I chose this title for my blog because of all the roles I have played inside and outside of this home that houses so many pianos and has had so many stories associated with it. It begs the following question:
I keep reading about documentary films on pianists and their potential to have a career, family support or non-support, the sacrifices made, (i.e. La Calle De Los Pianistas; Seymour; the Olga Samaroff Story, and many more). But, has anyone ever done a film (or written a book) on living in an over-sized house chock full of 30 pianos, living with either 26 adult amateur pianists (or 40+ pianists between the ages of 7 and 16) and trying to have a normal family life?! I had my first baby during a piano camp, my father died during piano camp, my husband was ill for years with chronic fatigue syndrome and we still held the piano camps.
9/11 occurred just days before a piano camp and the pianists still found a way to get to the September Sonata from as far away as California, finding flights at the last moment. Hurricane Irene ripped through VT in 2011 and tore at the hearts of the pianists who worried about the town in which their piano camp exists so they gave generously to the Town of Bennington in support of fixing a broken water pipe. Weddings have sprung from those who met at piano camp (someone told me that we should charge a premium for the added bonus of matchmaking!). Third generation children of piano camp are now attending Summer Sonatina, keeping up the piano camp bonds that last a lifetime. Flash mobs happen spontaneously in downtown Bennington because the young pianists love having fun, even if only for a few minutes.
My own piano history is pretty wild. At age 15, I commuted to NYC in an orange VW bug, driving myself and my youngest sister to the Juilliard School for our piano lessons and other classes. Public transportation was too expensive and so this was the only alternative. Mom and Dad stayed awake to make sure we were safely back the first trip and from then on, appeared nonchalant about the driving routines.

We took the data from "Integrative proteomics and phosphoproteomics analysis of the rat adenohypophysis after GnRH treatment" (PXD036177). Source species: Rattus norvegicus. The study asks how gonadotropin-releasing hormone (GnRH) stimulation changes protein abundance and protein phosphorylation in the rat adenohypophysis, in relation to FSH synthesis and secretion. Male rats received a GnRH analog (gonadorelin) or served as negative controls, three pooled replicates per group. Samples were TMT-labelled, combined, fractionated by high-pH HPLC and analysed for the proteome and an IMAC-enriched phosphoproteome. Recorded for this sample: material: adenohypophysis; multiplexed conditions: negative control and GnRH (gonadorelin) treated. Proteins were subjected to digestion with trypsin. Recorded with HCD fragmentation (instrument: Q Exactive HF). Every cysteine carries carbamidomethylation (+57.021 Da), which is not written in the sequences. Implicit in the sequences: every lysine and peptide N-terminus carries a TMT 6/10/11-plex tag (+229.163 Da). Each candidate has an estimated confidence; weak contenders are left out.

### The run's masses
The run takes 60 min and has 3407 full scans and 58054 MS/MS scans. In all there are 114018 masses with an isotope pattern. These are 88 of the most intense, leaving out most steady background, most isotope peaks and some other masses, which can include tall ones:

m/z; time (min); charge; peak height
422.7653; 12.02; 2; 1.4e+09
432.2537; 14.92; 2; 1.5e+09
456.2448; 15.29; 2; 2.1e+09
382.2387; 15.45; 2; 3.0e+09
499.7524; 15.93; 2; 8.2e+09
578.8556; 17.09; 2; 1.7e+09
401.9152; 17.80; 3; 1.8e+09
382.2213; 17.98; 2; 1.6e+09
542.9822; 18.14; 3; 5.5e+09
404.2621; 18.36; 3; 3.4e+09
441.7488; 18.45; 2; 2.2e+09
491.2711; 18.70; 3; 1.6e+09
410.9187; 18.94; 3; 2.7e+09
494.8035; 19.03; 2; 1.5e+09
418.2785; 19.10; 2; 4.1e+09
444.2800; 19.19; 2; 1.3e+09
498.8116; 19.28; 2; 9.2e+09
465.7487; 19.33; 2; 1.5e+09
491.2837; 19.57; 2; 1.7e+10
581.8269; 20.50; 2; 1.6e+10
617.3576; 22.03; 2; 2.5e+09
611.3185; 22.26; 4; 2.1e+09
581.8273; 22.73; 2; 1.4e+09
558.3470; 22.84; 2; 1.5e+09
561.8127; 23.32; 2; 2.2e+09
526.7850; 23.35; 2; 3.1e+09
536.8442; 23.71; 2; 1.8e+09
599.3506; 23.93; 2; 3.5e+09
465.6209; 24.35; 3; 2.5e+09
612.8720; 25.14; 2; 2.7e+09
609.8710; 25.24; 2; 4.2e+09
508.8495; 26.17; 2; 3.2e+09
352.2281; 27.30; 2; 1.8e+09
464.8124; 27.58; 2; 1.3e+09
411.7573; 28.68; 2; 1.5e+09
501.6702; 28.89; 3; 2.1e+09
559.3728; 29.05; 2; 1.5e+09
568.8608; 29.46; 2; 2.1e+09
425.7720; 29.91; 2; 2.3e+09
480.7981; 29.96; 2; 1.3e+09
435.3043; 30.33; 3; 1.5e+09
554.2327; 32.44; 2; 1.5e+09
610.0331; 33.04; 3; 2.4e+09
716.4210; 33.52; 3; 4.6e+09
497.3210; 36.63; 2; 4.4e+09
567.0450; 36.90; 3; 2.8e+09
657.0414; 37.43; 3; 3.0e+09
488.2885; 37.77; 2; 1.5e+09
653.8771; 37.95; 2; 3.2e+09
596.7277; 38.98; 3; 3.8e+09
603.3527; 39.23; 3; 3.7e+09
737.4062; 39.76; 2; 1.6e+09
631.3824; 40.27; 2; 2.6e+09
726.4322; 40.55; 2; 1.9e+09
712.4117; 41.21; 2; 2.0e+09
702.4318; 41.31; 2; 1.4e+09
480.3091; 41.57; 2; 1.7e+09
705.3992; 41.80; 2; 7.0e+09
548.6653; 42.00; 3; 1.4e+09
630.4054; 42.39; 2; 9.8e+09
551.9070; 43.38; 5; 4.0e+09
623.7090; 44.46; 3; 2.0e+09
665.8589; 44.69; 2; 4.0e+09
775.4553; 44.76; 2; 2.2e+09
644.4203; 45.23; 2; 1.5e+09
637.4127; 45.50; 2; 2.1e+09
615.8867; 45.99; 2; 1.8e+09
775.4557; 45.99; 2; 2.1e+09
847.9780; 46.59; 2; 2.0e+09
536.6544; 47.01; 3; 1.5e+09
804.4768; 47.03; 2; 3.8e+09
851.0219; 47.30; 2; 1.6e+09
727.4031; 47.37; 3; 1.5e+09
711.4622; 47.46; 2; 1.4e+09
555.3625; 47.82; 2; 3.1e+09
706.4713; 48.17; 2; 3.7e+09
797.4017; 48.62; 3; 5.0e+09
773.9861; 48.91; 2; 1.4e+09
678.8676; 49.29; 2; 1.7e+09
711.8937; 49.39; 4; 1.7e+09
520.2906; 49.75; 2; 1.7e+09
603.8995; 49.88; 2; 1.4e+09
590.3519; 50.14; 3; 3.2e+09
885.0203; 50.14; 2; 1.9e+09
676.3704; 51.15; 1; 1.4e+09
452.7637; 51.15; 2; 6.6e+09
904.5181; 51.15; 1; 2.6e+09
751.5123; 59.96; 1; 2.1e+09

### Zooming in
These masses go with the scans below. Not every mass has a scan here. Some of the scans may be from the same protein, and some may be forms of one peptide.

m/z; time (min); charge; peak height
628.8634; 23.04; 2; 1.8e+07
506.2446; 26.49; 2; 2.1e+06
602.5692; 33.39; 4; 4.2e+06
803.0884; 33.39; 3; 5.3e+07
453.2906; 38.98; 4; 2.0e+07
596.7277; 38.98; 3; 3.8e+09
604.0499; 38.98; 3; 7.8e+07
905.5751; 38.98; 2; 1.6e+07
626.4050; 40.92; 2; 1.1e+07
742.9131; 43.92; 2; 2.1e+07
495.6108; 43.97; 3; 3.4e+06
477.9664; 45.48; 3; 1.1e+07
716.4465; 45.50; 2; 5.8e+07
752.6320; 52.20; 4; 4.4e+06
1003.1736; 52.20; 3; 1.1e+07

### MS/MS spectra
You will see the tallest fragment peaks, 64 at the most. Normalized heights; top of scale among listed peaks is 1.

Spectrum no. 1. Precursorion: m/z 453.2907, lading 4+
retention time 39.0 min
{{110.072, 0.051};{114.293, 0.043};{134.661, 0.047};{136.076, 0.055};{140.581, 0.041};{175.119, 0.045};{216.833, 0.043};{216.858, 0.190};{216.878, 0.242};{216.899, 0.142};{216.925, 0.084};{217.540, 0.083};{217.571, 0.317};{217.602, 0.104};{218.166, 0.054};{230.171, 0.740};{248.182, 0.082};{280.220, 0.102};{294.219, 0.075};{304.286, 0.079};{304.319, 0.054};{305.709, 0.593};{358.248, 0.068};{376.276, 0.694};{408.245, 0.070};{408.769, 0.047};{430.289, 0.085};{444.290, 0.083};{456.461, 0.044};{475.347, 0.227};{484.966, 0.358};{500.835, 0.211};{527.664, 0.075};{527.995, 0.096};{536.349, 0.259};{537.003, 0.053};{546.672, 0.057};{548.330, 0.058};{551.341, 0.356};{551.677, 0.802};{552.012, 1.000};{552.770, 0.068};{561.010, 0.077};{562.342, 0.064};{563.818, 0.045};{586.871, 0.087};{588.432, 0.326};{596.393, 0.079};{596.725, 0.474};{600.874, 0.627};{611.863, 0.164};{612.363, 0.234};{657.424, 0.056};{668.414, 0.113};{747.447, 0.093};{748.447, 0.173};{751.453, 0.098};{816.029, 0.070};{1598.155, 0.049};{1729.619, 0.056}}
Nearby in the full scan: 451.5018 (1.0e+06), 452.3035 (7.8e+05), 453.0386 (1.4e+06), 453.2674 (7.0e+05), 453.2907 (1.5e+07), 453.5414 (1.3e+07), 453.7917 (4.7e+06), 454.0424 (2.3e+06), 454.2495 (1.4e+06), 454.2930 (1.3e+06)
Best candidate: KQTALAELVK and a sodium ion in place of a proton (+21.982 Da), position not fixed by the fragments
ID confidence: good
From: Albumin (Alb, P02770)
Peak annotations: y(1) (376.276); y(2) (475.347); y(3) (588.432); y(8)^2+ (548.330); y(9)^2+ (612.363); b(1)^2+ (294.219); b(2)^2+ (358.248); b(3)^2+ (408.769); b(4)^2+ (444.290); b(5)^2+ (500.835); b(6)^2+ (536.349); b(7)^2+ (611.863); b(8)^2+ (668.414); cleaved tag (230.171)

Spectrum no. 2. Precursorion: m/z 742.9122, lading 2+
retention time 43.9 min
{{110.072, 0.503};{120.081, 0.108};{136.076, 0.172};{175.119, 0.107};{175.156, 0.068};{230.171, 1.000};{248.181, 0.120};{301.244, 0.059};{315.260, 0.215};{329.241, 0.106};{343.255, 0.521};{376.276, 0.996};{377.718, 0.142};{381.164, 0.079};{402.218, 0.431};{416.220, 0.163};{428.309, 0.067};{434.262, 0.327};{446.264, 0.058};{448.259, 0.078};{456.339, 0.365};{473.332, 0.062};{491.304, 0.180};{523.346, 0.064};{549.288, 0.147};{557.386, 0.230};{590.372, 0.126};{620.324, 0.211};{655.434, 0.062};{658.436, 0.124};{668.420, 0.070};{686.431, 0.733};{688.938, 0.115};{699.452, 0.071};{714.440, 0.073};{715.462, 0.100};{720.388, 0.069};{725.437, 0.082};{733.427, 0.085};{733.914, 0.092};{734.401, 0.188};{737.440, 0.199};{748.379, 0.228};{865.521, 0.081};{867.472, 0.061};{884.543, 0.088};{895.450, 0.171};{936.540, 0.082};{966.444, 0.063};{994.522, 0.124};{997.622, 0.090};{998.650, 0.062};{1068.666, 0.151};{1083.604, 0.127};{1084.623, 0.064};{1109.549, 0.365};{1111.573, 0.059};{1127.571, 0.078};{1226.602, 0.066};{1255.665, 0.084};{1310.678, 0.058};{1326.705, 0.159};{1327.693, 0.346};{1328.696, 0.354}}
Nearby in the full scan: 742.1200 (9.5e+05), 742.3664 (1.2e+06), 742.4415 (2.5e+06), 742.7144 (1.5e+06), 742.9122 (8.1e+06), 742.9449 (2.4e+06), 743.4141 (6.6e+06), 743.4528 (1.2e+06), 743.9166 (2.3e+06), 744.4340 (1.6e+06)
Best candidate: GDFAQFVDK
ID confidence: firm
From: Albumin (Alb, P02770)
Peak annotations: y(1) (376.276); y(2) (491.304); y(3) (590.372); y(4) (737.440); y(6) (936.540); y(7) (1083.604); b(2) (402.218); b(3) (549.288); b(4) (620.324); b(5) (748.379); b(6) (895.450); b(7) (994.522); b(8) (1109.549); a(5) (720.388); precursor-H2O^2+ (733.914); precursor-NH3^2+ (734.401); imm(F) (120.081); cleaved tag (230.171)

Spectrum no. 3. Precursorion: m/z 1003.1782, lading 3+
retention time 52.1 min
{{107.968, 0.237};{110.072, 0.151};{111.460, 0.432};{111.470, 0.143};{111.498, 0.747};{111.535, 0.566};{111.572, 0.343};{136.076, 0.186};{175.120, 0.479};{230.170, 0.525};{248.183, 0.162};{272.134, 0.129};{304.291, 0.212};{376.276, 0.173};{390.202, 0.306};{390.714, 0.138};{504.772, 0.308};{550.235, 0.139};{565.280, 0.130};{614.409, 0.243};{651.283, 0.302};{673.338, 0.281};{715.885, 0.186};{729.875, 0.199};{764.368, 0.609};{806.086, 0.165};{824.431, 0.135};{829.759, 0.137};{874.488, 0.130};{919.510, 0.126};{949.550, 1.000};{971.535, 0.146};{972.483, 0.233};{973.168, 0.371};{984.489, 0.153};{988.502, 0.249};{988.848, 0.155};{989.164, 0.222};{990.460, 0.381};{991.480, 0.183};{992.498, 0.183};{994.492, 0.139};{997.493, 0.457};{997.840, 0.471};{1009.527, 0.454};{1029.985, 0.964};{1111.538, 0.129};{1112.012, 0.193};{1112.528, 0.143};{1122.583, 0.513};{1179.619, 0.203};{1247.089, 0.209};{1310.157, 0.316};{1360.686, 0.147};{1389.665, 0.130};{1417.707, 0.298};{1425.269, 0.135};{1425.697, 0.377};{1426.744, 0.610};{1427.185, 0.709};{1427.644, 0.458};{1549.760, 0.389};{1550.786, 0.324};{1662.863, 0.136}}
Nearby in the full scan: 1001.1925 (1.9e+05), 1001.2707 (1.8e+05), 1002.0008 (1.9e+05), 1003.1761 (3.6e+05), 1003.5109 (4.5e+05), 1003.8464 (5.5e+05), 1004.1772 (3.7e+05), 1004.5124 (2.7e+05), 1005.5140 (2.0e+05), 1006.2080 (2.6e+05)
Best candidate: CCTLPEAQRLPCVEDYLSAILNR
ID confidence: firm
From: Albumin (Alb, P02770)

Our family and about 7 pianos at the time, moved into a former convent in Old Bennington after having outgrown the small house in North Bennington. I remember that the pianos got moved first before all the furniture. I stayed at the house as I had a big performance coming up and needed to do a lot of practicing. It was freaky sleeping all alone in such a large house with hissing steam radiators going off at all hours of the night. The pianos seemed not to notice!
In short, what happens at piano camp does not stay at piano camp! My incredible extended family of pianists (over 4000 pianists have come through our doors) have enriched my life but what I have also found is that the people who have come to piano camp have had their lives indelibly changed forever as well.
Please feel free to share YOUR story about how piano camp has impacted you. Thank you!